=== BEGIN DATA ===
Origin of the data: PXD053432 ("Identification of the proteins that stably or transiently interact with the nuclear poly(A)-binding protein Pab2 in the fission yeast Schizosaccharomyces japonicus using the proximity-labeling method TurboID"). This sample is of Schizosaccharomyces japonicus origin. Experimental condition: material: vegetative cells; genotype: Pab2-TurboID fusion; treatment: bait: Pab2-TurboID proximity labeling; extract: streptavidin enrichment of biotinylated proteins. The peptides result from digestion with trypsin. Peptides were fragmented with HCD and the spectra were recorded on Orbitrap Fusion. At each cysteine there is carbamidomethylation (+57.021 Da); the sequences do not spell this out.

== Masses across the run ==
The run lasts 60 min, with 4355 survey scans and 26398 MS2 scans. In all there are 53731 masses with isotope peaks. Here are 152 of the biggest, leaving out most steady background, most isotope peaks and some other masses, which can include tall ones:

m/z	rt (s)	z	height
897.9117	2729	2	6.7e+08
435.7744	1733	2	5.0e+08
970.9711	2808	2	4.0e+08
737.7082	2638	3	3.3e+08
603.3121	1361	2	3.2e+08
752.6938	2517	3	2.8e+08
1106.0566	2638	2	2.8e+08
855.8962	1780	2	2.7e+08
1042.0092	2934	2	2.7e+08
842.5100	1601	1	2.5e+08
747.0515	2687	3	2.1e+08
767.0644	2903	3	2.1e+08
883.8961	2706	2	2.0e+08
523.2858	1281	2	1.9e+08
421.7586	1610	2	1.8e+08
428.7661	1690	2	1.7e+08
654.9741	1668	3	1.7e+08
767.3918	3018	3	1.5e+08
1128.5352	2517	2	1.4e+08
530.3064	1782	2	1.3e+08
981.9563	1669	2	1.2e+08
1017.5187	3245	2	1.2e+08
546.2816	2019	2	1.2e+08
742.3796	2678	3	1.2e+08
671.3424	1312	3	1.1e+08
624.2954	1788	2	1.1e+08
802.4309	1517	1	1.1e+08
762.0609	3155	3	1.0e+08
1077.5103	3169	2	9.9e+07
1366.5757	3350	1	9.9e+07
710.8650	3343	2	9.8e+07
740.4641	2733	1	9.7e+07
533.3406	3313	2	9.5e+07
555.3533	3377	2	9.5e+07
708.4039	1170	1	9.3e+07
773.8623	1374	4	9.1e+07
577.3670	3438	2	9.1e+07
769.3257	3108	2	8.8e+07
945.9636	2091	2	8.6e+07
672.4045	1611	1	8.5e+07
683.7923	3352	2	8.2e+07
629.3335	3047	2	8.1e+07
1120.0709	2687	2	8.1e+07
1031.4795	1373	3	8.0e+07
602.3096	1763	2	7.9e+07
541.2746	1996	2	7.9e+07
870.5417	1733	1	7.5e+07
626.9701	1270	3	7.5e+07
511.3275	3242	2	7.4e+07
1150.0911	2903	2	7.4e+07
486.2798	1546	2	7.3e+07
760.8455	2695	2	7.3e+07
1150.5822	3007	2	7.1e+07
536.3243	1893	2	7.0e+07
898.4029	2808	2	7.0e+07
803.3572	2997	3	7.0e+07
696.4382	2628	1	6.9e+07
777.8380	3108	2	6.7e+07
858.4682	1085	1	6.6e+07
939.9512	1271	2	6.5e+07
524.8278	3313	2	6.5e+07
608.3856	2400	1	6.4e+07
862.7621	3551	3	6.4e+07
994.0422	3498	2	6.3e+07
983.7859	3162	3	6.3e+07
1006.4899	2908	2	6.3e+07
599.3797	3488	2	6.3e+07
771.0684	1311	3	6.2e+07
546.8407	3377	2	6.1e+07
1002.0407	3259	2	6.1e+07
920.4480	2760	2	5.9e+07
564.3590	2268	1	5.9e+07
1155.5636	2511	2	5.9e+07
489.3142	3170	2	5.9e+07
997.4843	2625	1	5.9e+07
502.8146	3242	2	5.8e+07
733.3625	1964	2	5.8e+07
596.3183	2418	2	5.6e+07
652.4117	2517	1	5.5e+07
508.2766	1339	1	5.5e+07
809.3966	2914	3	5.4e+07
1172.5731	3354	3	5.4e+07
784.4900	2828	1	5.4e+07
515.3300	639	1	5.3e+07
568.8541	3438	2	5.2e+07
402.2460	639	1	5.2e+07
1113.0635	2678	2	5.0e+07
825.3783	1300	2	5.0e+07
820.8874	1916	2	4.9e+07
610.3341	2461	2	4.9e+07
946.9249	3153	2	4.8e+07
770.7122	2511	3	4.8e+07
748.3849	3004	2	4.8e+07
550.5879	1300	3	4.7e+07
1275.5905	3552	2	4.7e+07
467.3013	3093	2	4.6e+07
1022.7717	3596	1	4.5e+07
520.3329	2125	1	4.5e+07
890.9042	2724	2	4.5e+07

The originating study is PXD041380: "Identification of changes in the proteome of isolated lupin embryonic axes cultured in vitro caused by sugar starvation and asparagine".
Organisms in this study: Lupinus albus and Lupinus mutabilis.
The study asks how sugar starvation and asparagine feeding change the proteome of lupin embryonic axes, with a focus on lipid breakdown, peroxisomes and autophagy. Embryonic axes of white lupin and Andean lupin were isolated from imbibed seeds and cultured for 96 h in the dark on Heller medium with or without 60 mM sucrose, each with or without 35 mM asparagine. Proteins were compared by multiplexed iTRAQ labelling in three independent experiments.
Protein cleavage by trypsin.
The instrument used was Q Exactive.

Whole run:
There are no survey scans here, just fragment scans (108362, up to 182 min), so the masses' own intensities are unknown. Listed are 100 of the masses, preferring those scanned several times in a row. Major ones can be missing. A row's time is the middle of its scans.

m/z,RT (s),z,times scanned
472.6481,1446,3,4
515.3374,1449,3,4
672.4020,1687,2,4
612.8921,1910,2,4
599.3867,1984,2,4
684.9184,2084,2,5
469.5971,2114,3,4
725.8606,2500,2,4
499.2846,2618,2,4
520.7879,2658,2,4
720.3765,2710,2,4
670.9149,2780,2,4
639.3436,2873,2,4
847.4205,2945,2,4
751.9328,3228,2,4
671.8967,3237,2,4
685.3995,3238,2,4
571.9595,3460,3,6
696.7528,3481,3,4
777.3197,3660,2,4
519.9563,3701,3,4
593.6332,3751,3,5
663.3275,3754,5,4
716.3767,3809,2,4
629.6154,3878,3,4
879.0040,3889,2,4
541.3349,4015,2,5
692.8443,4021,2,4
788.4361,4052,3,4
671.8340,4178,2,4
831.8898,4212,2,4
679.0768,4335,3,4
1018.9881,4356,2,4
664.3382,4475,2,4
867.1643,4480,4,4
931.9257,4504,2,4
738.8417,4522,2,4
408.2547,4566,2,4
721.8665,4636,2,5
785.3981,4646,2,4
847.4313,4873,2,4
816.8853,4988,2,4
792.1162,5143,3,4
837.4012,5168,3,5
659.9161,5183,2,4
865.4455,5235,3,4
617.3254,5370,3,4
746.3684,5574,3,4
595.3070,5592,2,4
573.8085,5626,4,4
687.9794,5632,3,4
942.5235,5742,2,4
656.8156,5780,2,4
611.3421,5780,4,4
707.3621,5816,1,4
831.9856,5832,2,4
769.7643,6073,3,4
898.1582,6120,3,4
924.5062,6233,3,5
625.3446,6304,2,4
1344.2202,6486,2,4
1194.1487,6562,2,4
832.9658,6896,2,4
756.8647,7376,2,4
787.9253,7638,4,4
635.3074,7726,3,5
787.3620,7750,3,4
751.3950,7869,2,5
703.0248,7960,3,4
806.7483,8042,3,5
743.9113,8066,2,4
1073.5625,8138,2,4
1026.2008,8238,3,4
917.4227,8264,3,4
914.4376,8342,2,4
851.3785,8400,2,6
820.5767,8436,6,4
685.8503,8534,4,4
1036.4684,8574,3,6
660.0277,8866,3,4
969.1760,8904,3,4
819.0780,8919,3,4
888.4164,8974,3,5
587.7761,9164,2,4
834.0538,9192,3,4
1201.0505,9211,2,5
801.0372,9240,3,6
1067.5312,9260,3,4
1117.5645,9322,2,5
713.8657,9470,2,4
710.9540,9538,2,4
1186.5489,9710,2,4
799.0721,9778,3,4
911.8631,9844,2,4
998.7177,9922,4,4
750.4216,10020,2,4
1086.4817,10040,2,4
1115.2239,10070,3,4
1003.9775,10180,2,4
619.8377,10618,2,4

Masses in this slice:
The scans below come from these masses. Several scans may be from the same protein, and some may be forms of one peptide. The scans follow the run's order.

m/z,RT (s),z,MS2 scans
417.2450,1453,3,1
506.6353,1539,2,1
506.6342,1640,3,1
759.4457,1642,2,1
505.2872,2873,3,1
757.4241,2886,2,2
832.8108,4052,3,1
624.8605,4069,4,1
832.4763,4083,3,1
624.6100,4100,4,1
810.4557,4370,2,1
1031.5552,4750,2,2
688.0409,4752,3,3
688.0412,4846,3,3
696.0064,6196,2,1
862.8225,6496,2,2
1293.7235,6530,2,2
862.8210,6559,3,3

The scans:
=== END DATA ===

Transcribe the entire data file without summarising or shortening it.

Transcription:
Origin of the data: PXD053432 ("Identification of the proteins that stably or transiently interact with the nuclear poly(A)-binding protein Pab2 in the fission yeast Schizosaccharomyces japonicus using the proximity-labeling method TurboID"). This sample is of Schizosaccharomyces japonicus origin. Experimental condition: material: vegetative cells; genotype: Pab2-TurboID fusion; treatment: bait: Pab2-TurboID proximity labeling; extract: streptavidin enrichment of biotinylated proteins. The peptides result from digestion with trypsin. Peptides were fragmented with HCD and the spectra were recorded on Orbitrap Fusion. At each cysteine there is carbamidomethylation (+57.021 Da); the sequences do not spell this out.

== Masses across the run ==
The run lasts 60 min, with 4355 survey scans and 26398 MS2 scans. In all there are 53731 masses with isotope peaks. Here are 152 of the biggest, leaving out most steady background, most isotope peaks and some other masses, which can include tall ones:

m/z	rt (s)	z	height
897.9117	2729	2	6.7e+08
435.7744	1733	2	5.0e+08
970.9711	2808	2	4.0e+08
737.7082	2638	3	3.3e+08
603.3121	1361	2	3.2e+08
752.6938	2517	3	2.8e+08
1106.0566	2638	2	2.8e+08
855.8962	1780	2	2.7e+08
1042.0092	2934	2	2.7e+08
842.5100	1601	1	2.5e+08
747.0515	2687	3	2.1e+08
767.0644	2903	3	2.1e+08
883.8961	2706	2	2.0e+08
523.2858	1281	2	1.9e+08
421.7586	1610	2	1.8e+08
428.7661	1690	2	1.7e+08
654.9741	1668	3	1.7e+08
767.3918	3018	3	1.5e+08
1128.5352	2517	2	1.4e+08
530.3064	1782	2	1.3e+08
981.9563	1669	2	1.2e+08
1017.5187	3245	2	1.2e+08
546.2816	2019	2	1.2e+08
742.3796	2678	3	1.2e+08
671.3424	1312	3	1.1e+08
624.2954	1788	2	1.1e+08
802.4309	1517	1	1.1e+08
762.0609	3155	3	1.0e+08
1077.5103	3169	2	9.9e+07
1366.5757	3350	1	9.9e+07
710.8650	3343	2	9.8e+07
740.4641	2733	1	9.7e+07
533.3406	3313	2	9.5e+07
555.3533	3377	2	9.5e+07
708.4039	1170	1	9.3e+07
773.8623	1374	4	9.1e+07
577.3670	3438	2	9.1e+07
769.3257	3108	2	8.8e+07
945.9636	2091	2	8.6e+07
672.4045	1611	1	8.5e+07
683.7923	3352	2	8.2e+07
629.3335	3047	2	8.1e+07
1120.0709	2687	2	8.1e+07
1031.4795	1373	3	8.0e+07
602.3096	1763	2	7.9e+07
541.2746	1996	2	7.9e+07
870.5417	1733	1	7.5e+07
626.9701	1270	3	7.5e+07
511.3275	3242	2	7.4e+07
1150.0911	2903	2	7.4e+07
486.2798	1546	2	7.3e+07
760.8455	2695	2	7.3e+07
1150.5822	3007	2	7.1e+07
536.3243	1893	2	7.0e+07
898.4029	2808	2	7.0e+07
803.3572	2997	3	7.0e+07
696.4382	2628	1	6.9e+07
777.8380	3108	2	6.7e+07
858.4682	1085	1	6.6e+07
939.9512	1271	2	6.5e+07
524.8278	3313	2	6.5e+07
608.3856	2400	1	6.4e+07
862.7621	3551	3	6.4e+07
994.0422	3498	2	6.3e+07
983.7859	3162	3	6.3e+07
1006.4899	2908	2	6.3e+07
599.3797	3488	2	6.3e+07
771.0684	1311	3	6.2e+07
546.8407	3377	2	6.1e+07
1002.0407	3259	2	6.1e+07
920.4480	2760	2	5.9e+07
564.3590	2268	1	5.9e+07
1155.5636	2511	2	5.9e+07
489.3142	3170	2	5.9e+07
997.4843	2625	1	5.9e+07
502.8146	3242	2	5.8e+07
733.3625	1964	2	5.8e+07
596.3183	2418	2	5.6e+07
652.4117	2517	1	5.5e+07
508.2766	1339	1	5.5e+07
809.3966	2914	3	5.4e+07
1172.5731	3354	3	5.4e+07
784.4900	2828	1	5.4e+07
515.3300	639	1	5.3e+07
568.8541	3438	2	5.2e+07
402.2460	639	1	5.2e+07
1113.0635	2678	2	5.0e+07
825.3783	1300	2	5.0e+07
820.8874	1916	2	4.9e+07
610.3341	2461	2	4.9e+07
946.9249	3153	2	4.8e+07
770.7122	2511	3	4.8e+07
748.3849	3004	2	4.8e+07
550.5879	1300	3	4.7e+07
1275.5905	3552	2	4.7e+07
467.3013	3093	2	4.6e+07
1022.7717	3596	1	4.5e+07
520.3329	2125	1	4.5e+07
890.9042	2724	2	4.5e+07

The originating study is PXD041380: "Identification of changes in the proteome of isolated lupin embryonic axes cultured in vitro caused by sugar starvation and asparagine".
Organisms in this study: Lupinus albus and Lupinus mutabilis.
The study asks how sugar starvation and asparagine feeding change the proteome of lupin embryonic axes, with a focus on lipid breakdown, peroxisomes and autophagy. Embryonic axes of white lupin and Andean lupin were isolated from imbibed seeds and cultured for 96 h in the dark on Heller medium with or without 60 mM sucrose, each with or without 35 mM asparagine. Proteins were compared by multiplexed iTRAQ labelling in three independent experiments.
Protein cleavage by trypsin.
The instrument used was Q Exactive.

Whole run:
There are no survey scans here, just fragment scans (108362, up to 182 min), so the masses' own intensities are unknown. Listed are 100 of the masses, preferring those scanned several times in a row. Major ones can be missing. A row's time is the middle of its scans.

m/z,RT (s),z,times scanned
472.6481,1446,3,4
515.3374,1449,3,4
672.4020,1687,2,4
612.8921,1910,2,4
599.3867,1984,2,4
684.9184,2084,2,5
469.5971,2114,3,4
725.8606,2500,2,4
499.2846,2618,2,4
520.7879,2658,2,4
720.3765,2710,2,4
670.9149,2780,2,4
639.3436,2873,2,4
847.4205,2945,2,4
751.9328,3228,2,4
671.8967,3237,2,4
685.3995,3238,2,4
571.9595,3460,3,6
696.7528,3481,3,4
777.3197,3660,2,4
519.9563,3701,3,4
593.6332,3751,3,5
663.3275,3754,5,4
716.3767,3809,2,4
629.6154,3878,3,4
879.0040,3889,2,4
541.3349,4015,2,5
692.8443,4021,2,4
788.4361,4052,3,4
671.8340,4178,2,4
831.8898,4212,2,4
679.0768,4335,3,4
1018.9881,4356,2,4
664.3382,4475,2,4
867.1643,4480,4,4
931.9257,4504,2,4
738.8417,4522,2,4
408.2547,4566,2,4
721.8665,4636,2,5
785.3981,4646,2,4
847.4313,4873,2,4
816.8853,4988,2,4
792.1162,5143,3,4
837.4012,5168,3,5
659.9161,5183,2,4
865.4455,5235,3,4
617.3254,5370,3,4
746.3684,5574,3,4
595.3070,5592,2,4
573.8085,5626,4,4
687.9794,5632,3,4
942.5235,5742,2,4
656.8156,5780,2,4
611.3421,5780,4,4
707.3621,5816,1,4
831.9856,5832,2,4
769.7643,6073,3,4
898.1582,6120,3,4
924.5062,6233,3,5
625.3446,6304,2,4
1344.2202,6486,2,4
1194.1487,6562,2,4
832.9658,6896,2,4
756.8647,7376,2,4
787.9253,7638,4,4
635.3074,7726,3,5
787.3620,7750,3,4
751.3950,7869,2,5
703.0248,7960,3,4
806.7483,8042,3,5
743.9113,8066,2,4
1073.5625,8138,2,4
1026.2008,8238,3,4
917.4227,8264,3,4
914.4376,8342,2,4
851.3785,8400,2,6
820.5767,8436,6,4
685.8503,8534,4,4
1036.4684,8574,3,6
660.0277,8866,3,4
969.1760,8904,3,4
819.0780,8919,3,4
888.4164,8974,3,5
587.7761,9164,2,4
834.0538,9192,3,4
1201.0505,9211,2,5
801.0372,9240,3,6
1067.5312,9260,3,4
1117.5645,9322,2,5
713.8657,9470,2,4
710.9540,9538,2,4
1186.5489,9710,2,4
799.0721,9778,3,4
911.8631,9844,2,4
998.7177,9922,4,4
750.4216,10020,2,4
1086.4817,10040,2,4
1115.2239,10070,3,4
1003.9775,10180,2,4
619.8377,10618,2,4

Masses in this slice:
The scans below come from these masses. Several scans may be from the same protein, and some may be forms of one peptide. The scans follow the run's order.

m/z,RT (s),z,MS2 scans
417.2450,1453,3,1
506.6353,1539,2,1
506.6342,1640,3,1
759.4457,1642,2,1
505.2872,2873,3,1
757.4241,2886,2,2
832.8108,4052,3,1
624.8605,4069,4,1
832.4763,4083,3,1
624.6100,4100,4,1
810.4557,4370,2,1
1031.5552,4750,2,2
688.0409,4752,3,3
688.0412,4846,3,3
696.0064,6196,2,1
862.8225,6496,2,2
1293.7235,6530,2,2
862.8210,6559,3,3

The scans: